Journalist Q&A: ABC's Byron Pitts

Byron Pitts, ABC anchor, speaks to Lindsay Stein about leveraging social media to drive people back to TV, his interview wish list, and what to expect from the network in the coming year.

Name: Byron Pitts
Title: News anchor and chief national correspondent
Outlet: ABC
Preferred contact:

You have been at ABC a little over a year now. What work has made you particularly proud?
I’m proud of ABC’s commitment to social media. Certainly, it is something that all media outlets recognize, but I believe ABC is on the cutting edge of it. We had a conference call the other day with senior management, correspondents, and producers, encouraging us as we get news to break it on the Web, which is dramatically different than how we thought just a few months ago.

What do you want to see more of this year from the network?
ABC’s continuing commitment to diversity in its staffing, in its coverage, and in the range of topics that we tackle. I’m working on a big piece about stuttering, which at first glance is not a very visually compelling story, but it impacts so many people and, because it’s important, we’re going to do it.

I’m working on another story about literacy because it is the single best indicator of a child’s future, whether it is their earning potential or chance of incarceration. It is a better indicator than family income or race. 

Again [the story] is something that is not particularly visual, but it is an important story, therefore that is reason enough for us to do it.

With more people consuming news online or on social media, does television have as strong of a positioning as it did in the past?
If you have a presence on social media, it becomes a pathway to guide people back to TV, bridging what has become a disconnect between commercial television and the Internet. ABC is building a strong bridge because you can get basic information on Twitter and Facebook. You can get a wonderful appetizer there, but if you want a full entrée, then continue on to ABC News and our many platforms here.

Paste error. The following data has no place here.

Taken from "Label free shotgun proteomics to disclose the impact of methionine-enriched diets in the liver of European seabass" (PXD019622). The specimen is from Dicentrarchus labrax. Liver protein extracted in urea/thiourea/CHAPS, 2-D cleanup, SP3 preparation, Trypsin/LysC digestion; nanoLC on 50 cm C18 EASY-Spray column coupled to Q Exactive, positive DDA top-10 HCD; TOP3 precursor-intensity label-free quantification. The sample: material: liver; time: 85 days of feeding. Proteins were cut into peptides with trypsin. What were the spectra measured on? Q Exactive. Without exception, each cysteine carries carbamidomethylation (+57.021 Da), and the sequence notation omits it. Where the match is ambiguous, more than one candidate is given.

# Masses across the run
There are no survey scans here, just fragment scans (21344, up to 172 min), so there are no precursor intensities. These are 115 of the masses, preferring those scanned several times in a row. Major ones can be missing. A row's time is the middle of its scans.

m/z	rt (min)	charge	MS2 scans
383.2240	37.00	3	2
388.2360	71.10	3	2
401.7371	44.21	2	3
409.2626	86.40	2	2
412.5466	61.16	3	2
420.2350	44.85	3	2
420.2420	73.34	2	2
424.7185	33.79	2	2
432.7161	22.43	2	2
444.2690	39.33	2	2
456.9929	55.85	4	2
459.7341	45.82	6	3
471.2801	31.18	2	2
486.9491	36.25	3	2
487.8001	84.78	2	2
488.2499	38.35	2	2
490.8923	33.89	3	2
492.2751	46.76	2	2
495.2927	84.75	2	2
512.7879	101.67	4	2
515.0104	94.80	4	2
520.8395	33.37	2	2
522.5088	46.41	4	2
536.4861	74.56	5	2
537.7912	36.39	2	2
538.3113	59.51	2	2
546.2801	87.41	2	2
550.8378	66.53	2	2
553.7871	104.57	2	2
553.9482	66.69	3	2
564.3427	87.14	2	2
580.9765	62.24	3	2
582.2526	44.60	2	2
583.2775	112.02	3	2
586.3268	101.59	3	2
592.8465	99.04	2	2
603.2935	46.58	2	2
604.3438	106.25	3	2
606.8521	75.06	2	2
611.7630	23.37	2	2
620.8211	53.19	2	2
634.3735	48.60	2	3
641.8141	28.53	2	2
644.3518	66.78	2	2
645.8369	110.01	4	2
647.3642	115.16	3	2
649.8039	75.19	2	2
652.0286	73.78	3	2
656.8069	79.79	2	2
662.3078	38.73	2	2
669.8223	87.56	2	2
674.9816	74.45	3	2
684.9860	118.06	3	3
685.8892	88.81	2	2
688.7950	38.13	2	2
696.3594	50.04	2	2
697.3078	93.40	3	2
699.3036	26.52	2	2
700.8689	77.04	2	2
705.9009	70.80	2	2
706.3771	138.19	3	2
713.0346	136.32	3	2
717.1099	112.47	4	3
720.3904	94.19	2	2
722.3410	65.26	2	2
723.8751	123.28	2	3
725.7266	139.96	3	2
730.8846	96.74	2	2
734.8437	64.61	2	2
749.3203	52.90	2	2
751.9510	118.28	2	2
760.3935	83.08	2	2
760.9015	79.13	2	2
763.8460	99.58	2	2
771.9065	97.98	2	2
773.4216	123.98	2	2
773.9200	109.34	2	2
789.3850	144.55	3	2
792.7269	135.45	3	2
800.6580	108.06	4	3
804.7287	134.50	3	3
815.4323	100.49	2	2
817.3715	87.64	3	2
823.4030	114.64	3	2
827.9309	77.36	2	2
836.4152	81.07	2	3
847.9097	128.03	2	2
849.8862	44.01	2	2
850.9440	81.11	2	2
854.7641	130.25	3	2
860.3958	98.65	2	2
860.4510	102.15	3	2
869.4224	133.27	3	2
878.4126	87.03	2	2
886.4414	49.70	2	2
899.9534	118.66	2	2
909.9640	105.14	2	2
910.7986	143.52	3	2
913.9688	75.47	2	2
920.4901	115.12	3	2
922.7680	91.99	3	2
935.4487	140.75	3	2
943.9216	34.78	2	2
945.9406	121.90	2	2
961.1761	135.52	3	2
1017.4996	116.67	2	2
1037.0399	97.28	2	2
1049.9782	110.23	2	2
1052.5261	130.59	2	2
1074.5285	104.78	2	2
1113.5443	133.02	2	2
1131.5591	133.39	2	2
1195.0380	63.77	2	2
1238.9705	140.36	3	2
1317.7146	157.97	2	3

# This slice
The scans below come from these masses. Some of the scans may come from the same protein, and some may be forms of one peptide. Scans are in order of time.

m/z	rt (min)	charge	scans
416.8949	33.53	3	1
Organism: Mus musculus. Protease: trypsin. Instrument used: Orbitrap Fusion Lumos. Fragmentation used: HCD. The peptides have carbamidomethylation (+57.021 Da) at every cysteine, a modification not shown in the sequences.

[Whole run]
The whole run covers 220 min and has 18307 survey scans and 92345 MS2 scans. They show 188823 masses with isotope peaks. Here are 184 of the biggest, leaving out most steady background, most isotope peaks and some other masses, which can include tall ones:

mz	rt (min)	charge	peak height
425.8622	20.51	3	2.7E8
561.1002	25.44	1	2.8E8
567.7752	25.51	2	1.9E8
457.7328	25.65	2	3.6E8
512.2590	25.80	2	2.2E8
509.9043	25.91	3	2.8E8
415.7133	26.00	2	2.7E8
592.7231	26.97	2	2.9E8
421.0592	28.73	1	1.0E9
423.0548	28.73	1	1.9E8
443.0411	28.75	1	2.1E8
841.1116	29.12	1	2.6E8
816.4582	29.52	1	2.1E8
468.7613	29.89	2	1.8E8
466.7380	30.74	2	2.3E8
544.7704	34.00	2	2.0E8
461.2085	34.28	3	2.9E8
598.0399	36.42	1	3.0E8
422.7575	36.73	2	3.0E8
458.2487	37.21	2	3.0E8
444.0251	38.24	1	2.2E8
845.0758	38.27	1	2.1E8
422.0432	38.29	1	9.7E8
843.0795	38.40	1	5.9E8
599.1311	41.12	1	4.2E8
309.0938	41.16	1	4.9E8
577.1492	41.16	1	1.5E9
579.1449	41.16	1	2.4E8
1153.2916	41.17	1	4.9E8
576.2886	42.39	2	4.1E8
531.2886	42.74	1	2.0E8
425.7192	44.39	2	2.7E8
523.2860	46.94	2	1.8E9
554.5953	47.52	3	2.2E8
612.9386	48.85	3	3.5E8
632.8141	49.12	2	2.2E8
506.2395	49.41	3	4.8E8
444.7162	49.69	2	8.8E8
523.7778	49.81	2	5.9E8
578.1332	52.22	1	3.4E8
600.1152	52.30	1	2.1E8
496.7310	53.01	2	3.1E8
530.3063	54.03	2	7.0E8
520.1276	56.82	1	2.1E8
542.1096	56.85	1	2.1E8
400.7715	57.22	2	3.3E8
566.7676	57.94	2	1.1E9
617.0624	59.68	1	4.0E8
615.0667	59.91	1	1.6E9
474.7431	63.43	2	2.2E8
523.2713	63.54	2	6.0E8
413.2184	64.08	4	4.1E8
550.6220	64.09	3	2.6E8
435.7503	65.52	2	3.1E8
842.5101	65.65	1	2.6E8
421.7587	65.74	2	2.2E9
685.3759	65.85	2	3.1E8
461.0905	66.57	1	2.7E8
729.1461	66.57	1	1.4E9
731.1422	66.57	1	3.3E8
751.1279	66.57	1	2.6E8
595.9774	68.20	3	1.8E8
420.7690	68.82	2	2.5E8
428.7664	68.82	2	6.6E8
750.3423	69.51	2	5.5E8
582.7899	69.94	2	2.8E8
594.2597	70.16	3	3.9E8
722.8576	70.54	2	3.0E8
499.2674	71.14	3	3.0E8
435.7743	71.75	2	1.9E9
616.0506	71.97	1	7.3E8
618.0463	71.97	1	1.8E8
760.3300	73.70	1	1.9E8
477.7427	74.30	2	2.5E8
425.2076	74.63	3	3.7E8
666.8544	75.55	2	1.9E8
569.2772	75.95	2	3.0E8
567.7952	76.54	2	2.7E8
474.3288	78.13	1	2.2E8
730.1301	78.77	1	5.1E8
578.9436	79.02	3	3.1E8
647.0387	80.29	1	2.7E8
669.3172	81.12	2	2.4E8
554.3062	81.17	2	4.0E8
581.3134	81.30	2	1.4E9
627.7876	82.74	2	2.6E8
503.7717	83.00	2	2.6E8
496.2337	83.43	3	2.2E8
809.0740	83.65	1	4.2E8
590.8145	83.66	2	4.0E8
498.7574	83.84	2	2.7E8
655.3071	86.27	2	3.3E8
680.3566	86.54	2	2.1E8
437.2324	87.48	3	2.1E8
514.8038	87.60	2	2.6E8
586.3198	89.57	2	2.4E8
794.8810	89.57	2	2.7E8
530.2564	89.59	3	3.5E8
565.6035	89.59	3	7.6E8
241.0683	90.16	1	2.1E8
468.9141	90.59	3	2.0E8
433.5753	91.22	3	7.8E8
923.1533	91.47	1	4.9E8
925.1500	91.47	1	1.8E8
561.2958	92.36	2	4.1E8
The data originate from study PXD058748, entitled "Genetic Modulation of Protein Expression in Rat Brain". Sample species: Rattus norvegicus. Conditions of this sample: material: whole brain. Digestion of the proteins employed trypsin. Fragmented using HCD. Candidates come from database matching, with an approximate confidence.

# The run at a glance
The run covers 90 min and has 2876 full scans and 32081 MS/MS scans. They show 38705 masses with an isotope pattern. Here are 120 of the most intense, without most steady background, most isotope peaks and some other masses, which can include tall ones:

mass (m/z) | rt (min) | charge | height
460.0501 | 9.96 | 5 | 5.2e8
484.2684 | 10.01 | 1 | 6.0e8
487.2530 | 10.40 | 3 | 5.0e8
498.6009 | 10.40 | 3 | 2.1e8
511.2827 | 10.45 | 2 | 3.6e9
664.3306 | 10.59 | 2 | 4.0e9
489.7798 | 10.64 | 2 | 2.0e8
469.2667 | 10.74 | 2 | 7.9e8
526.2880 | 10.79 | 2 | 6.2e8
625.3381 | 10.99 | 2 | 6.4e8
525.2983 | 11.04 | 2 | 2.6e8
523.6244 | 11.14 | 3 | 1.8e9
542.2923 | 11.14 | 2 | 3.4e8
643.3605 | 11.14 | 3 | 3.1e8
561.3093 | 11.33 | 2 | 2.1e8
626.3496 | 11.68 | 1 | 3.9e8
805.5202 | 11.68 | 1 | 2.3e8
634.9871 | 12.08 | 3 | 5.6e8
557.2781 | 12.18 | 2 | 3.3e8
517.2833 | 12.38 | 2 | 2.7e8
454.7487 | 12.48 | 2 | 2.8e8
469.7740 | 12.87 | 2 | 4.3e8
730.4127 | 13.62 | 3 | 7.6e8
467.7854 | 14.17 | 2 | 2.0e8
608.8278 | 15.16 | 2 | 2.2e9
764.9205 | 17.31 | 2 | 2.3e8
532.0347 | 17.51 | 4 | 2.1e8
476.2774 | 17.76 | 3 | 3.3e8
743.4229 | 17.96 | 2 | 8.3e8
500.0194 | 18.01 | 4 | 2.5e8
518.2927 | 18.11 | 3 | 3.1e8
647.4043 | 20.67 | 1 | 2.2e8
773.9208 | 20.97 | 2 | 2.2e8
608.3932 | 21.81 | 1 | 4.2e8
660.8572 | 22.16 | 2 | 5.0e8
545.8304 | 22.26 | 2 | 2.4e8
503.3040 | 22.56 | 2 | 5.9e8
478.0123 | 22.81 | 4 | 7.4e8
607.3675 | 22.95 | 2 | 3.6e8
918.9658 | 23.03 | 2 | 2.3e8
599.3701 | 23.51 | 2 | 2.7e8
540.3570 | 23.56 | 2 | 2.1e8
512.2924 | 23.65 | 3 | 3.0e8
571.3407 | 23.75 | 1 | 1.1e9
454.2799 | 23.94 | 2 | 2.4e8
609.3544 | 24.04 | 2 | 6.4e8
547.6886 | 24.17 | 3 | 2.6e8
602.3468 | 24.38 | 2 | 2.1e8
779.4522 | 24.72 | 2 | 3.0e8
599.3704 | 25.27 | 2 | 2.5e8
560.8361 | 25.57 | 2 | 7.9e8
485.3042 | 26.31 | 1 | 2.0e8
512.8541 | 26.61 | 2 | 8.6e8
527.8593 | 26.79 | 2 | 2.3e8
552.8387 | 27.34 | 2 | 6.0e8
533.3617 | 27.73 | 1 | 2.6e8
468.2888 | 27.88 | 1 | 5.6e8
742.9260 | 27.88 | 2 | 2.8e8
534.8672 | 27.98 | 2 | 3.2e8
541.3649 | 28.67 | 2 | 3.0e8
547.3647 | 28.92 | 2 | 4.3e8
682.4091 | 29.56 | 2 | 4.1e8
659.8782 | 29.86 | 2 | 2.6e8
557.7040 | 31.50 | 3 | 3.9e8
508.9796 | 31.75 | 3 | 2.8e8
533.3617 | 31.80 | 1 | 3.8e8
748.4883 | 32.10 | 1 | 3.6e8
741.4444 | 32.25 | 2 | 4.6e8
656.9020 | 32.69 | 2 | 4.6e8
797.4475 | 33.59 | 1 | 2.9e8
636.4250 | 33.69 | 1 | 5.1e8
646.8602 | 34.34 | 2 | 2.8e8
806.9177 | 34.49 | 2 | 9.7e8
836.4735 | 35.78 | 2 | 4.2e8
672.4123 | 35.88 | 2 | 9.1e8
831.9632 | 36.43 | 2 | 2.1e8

What separates good and bad PR pitches?
A good PR pitch is one that is timely and relevant to what is going on in the news.

For instance, the day after the shooting in April in Fort Hood, Texas, if a PR person said, "These are the three leading experts on mental health or PTSD," then that would be helpful, as opposed to an email that said, "We have a client who has come up with the latest and best dog shampoo." 

I’m sure it’s a great product and there may be a day in which that is important, but the day after the shooting would not be the right day. Also, building relationships [is important]. There are people in the PR world that I deal with on a regular basis and have gotten to know throughout time. It’s not good journalism to only interact with people when I am on deadline and need something from them. 

It’s about me as a journalist building relationships with them and that’s the same with PR people. It’s valuable to build relationships with journalists as opposed to our only interaction being when you’re pushing a product in front of me.

If you could interview anyone, living or dead, who would it be?
I met Nelson Mandela briefly and got the chance to ask him one question, "What’s the one thing in life you know for sure?" His answer was that good and evil are constantly at war and good men must choose. I would have loved the opportunity to have sat down with him to do a more thorough interview.

And then living, it would be Kim Jong-un, head of North Korea, in part because there are a lot of people who potentially pose a threat to the US and it’s always worthwhile in journalism to shed light in dark places.

You overcame illiteracy and a stutter at a young age to reach your goals. What advice would you give people who are striving to accomplish their dreams?
It is the same advice in which my mother raised her three children. If you work hard, pray, and treat people right, then good things will happen. I always tell young people it’s important to treat people the best you can.

For everyone in life, there are some things we already know that we don’t know, but we can find out on our own. However, there are things that we just don’t know about. And the only way we’ll learn those things is if someone is kind enough to point them out to us.

If we are rude, abrasive, and arrogant, then more than likely, we are never going to get that tap on the shoulder from someone saying, "You should really know this."   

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